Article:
A moving exploration of widowhood.



Crocker’s memoir about her decision to disinter the coffin where she buried her husband’s letters 40 years earlier, after his death in Vietnam.

In 1969, when Crocker (The Secret Life of Louisa May Alcott, 2013) was 23, her husband Dave was killed in the Vietnam War. They had been married for three years. Distraught, the widow decided that she would not bury his remains but scatter his ashes on the north face of the Eiger, a difficult slope Dave had longed to climb. She placed his letters and photographs, her wedding dress and his Army uniform inside his coffin. The funeral director told her, “Just remember you can’t dig this up. This is permanent.” Crocker was glad to let these memories rest for four decades, until, she writes, “I simply changed my mind.” In 2011, Crocker had the coffin disinterred. She describes this process in the first chapter but leaves readers on the brink of discovering what was inside until the book’s final pages. Since the intervening chapters don’t quote from any of those letters, the final revelation may be anticlimactic. The real focus isn’t on the drama of disinterment but on Crocker’s buried memories, too painful to look at for so many years. With thoughtfulness and grace, she reconstructs the young woman she was (and the family she came from), how she met Dave, what kind of man he was—universally admired and beloved, according to all who served with or met him—being a young military wife, early widowhood, the experience of grief and how she slowly recovered. Her decades-later camaraderie with Dave’s fellow soldiers becomes especially healing. Crocker turns a nice phrase; she says after her husband’s funeral, “The house was jammed with sadness, packed solid with the smother of something terrible.” Some moments (opening the coffin, arriving at the Vietnam Veterans Memorial), however, are elongated in a way that doesn’t create suspense, just impatience.

A moving exploration of widowhood.

Pub Date: May 13, 2014

ISBN: 978-1-940863-00-9

Page Count: 283

Publisher: Elm Grove

Review Posted Online: March 19, 2014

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Stricter than, say, Bergen Evans or W3 ("disinterested" means impartial — period), Strunk is in the last analysis...



Privately published by Strunk of Cornell in 1918 and revised by his student E. B. White in 1959, that "little book" is back again with more White updatings.

Stricter than, say, Bergen Evans or W3 ("disinterested" means impartial — period), Strunk is in the last analysis (whoops — "A bankrupt expression") a unique guide (which means "without like or equal").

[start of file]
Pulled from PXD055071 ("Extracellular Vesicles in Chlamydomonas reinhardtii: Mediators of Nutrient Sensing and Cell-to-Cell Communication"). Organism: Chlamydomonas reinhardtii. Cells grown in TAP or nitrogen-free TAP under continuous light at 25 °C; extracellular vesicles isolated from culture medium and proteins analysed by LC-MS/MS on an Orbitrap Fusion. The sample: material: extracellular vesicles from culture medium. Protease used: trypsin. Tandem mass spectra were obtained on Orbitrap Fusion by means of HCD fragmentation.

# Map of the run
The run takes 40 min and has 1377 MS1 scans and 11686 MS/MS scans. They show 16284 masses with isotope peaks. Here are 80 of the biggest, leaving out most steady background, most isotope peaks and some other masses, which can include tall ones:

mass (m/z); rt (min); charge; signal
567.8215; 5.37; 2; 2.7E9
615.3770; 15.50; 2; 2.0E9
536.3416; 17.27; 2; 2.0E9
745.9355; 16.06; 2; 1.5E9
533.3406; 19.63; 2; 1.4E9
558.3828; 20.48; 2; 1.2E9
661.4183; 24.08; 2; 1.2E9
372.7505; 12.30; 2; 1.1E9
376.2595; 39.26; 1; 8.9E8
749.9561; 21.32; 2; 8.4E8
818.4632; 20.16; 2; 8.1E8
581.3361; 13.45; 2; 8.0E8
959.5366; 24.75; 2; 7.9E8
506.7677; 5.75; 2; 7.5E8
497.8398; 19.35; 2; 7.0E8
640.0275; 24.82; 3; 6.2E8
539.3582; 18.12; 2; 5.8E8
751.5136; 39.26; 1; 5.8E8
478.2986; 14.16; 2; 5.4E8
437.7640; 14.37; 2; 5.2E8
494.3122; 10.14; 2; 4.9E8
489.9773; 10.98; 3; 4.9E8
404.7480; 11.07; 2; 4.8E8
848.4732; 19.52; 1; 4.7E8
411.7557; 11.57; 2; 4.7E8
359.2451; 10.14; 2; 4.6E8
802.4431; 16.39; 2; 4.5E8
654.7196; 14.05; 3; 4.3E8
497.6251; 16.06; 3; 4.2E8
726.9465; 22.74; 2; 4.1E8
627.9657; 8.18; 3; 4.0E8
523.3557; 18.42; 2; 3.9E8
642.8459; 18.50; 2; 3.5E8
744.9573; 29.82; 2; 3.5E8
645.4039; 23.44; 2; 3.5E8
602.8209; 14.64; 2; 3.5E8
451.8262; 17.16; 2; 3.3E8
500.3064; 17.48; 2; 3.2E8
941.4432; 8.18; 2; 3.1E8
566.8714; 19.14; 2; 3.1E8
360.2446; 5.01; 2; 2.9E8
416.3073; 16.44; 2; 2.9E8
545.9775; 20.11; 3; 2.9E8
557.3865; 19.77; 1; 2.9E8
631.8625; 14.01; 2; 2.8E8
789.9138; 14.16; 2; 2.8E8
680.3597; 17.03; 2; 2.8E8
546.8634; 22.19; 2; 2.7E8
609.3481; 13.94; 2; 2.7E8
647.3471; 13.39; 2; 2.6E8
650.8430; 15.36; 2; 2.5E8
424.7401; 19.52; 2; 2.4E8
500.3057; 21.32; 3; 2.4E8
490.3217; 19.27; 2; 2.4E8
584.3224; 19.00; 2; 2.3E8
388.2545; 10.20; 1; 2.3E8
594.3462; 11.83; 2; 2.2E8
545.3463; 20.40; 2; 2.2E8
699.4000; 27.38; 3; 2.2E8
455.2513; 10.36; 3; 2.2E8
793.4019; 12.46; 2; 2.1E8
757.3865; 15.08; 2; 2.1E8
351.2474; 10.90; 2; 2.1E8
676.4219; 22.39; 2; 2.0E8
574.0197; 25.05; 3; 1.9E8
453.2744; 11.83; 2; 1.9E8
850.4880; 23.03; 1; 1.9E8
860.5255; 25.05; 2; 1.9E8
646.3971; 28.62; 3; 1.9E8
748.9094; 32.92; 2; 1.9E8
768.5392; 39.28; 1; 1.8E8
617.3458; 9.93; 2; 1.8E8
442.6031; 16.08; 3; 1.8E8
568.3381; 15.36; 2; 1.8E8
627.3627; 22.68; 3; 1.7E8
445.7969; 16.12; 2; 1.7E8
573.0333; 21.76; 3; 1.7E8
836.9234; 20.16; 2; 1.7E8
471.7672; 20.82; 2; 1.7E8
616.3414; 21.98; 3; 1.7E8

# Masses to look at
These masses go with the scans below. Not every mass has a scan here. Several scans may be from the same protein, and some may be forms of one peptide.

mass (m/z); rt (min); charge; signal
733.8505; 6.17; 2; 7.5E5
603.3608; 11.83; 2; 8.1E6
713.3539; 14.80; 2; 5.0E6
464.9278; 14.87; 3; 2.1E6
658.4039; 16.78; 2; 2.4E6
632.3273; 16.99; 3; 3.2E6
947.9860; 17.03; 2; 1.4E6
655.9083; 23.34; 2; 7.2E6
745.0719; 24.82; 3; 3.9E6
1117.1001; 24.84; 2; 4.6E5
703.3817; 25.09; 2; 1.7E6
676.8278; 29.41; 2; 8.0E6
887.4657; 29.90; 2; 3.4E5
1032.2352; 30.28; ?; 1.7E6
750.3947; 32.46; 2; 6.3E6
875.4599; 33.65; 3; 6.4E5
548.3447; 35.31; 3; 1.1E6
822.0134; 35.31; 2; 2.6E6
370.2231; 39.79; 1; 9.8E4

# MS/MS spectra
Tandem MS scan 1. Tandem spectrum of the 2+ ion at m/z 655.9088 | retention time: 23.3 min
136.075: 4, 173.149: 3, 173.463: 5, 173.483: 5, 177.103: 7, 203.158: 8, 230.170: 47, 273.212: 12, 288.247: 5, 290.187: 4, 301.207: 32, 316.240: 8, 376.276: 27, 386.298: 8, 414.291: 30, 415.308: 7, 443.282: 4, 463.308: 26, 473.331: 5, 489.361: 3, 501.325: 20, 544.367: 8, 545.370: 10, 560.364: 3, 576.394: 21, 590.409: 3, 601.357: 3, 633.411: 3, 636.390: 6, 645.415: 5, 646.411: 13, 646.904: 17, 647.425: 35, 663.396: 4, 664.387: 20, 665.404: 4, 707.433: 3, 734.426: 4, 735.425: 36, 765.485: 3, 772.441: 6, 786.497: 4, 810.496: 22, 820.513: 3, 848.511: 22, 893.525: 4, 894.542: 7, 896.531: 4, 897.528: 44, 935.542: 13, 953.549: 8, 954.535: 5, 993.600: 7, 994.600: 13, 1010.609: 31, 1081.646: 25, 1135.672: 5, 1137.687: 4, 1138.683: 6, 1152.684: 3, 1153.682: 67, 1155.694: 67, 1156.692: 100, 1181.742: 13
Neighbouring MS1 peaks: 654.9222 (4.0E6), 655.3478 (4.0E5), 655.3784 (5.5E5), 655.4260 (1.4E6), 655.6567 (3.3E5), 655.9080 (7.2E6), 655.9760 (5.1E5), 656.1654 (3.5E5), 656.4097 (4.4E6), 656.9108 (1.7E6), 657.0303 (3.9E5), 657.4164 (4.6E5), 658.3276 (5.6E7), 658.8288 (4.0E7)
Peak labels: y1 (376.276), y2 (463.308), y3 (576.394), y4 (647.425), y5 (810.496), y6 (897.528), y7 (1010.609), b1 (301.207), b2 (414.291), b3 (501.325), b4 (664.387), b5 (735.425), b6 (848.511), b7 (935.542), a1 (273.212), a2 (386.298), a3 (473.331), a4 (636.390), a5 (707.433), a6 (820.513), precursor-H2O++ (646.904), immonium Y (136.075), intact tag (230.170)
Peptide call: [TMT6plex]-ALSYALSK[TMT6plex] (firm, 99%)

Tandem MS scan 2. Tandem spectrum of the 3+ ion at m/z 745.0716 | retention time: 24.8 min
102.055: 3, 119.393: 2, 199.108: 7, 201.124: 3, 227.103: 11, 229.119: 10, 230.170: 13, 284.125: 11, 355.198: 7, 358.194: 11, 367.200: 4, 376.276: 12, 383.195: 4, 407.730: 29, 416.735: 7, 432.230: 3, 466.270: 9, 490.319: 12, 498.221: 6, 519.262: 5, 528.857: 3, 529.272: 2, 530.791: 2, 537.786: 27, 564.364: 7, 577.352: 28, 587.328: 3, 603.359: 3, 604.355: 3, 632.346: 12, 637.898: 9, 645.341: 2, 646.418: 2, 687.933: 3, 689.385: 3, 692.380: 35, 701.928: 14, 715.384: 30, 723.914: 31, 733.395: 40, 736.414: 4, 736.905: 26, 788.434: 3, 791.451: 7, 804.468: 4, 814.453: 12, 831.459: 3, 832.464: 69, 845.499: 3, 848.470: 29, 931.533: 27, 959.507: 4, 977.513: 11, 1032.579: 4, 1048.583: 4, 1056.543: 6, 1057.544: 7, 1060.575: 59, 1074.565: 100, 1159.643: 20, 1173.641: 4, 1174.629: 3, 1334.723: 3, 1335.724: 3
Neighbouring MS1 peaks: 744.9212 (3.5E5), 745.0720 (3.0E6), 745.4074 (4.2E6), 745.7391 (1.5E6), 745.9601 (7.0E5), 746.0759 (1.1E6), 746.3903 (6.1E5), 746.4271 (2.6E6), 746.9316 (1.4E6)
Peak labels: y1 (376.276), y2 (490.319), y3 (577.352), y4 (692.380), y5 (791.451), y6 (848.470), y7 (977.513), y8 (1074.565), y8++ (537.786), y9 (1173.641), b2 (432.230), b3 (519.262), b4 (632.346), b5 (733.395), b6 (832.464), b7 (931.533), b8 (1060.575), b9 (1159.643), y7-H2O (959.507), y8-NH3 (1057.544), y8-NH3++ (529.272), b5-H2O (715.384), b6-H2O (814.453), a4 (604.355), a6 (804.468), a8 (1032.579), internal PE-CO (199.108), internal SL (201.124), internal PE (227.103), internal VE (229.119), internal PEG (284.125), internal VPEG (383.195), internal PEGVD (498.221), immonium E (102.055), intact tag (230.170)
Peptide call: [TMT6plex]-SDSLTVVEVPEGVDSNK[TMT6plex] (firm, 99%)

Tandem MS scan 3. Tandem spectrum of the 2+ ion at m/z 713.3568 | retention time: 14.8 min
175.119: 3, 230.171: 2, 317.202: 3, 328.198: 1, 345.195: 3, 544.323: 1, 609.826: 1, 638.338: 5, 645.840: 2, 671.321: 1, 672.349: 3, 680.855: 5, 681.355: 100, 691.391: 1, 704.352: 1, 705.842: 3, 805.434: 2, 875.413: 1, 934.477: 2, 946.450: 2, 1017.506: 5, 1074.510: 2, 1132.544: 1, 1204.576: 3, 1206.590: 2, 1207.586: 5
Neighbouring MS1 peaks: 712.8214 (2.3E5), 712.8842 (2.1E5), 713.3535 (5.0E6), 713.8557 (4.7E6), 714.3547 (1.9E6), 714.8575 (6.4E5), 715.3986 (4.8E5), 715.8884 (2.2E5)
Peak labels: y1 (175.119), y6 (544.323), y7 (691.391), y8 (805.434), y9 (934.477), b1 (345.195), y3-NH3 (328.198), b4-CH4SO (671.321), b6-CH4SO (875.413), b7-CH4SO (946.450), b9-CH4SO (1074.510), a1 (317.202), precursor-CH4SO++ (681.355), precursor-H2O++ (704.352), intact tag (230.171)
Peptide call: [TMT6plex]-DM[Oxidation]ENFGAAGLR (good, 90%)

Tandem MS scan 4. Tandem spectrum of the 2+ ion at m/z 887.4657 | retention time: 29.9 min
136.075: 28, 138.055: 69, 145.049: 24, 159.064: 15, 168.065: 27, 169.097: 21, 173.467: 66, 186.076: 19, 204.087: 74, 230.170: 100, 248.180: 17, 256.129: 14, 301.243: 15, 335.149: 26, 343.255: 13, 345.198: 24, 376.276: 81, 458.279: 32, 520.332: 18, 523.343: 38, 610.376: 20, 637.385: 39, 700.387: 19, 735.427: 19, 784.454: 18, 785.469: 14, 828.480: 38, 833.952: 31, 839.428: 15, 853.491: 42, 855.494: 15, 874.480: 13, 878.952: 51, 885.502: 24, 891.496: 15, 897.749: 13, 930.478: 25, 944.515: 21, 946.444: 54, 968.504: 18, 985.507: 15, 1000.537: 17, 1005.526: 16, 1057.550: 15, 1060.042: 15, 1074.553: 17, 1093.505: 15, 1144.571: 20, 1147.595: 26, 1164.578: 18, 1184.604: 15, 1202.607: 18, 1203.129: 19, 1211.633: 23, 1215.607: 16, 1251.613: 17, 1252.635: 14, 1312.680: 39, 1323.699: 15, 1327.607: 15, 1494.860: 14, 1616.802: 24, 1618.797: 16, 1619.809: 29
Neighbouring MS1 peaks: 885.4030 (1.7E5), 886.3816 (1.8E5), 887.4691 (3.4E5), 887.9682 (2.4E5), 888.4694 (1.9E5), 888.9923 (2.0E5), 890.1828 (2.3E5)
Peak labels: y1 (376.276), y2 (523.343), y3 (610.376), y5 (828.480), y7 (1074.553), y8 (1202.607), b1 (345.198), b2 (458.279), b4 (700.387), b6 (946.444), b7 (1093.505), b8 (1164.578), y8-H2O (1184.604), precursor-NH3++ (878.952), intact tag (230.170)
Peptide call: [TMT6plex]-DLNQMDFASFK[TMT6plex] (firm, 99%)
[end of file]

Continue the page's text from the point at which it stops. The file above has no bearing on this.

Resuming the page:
Pub Date: May 15, 1972

ISBN: 0205632645

Page Count: 105

Publisher: Macmillan

Review Posted Online: Oct. 28, 2011

Kirkus Reviews Issue: May 1, 1972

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From the national correspondent for PBS's MacNeil-Lehrer Newshour: a moving memoir of her youth in the Deep South and her role in desegregating the Univ. of Georgia. The eldest daughter of an army chaplain, Hunter-Gault was born in what she calls the ``first of many places that I would call `my place' ''—the small village of Due West, tucked away in a remote little corner of South Carolina. While her father served in Korea, Hunter-Gault and her mother moved first to Covington, Georgia, and then to Atlanta. In ``L.A.'' (lovely Atlanta), surrounded by her loving family and a close-knit black community, the author enjoyed a happy childhood participating in activities at church and at school, where her intellectual and leadership abilities soon were noticed by both faculty and peers. In high school, Hunter-Gault found herself studying the ``comic-strip character Brenda Starr as I might have studied a journalism textbook, had there been one.'' Determined to be a journalist, she applied to several colleges—all outside of Georgia, for ``to discourage the possibility that a black student would even think of applying to one of those white schools, the state provided money for black students'' to study out of state. Accepted at Michigan's Wayne State, the author was encouraged by local civil-rights leaders to apply, along with another classmate, to the Univ. of Georgia as well. Her application became a test of changing racial attitudes, as well as of the growing strength of the civil-rights movement in the South, and Gault became a national figure as she braved an onslaught of hostilities and harassment to become the first black woman to attend the university. A remarkably generous, fair-minded account of overcoming some of the biggest, and most intractable, obstacles ever deployed by southern racists. (Photographs—not seen.)

Pub Date: Nov. 1, 1992

ISBN: 0-374-17563-2

Page Count: 192

Publisher: Farrar, Straus and Giroux

Review Posted Online: May 20, 2010

Kirkus Reviews Issue: Sept. 1, 1992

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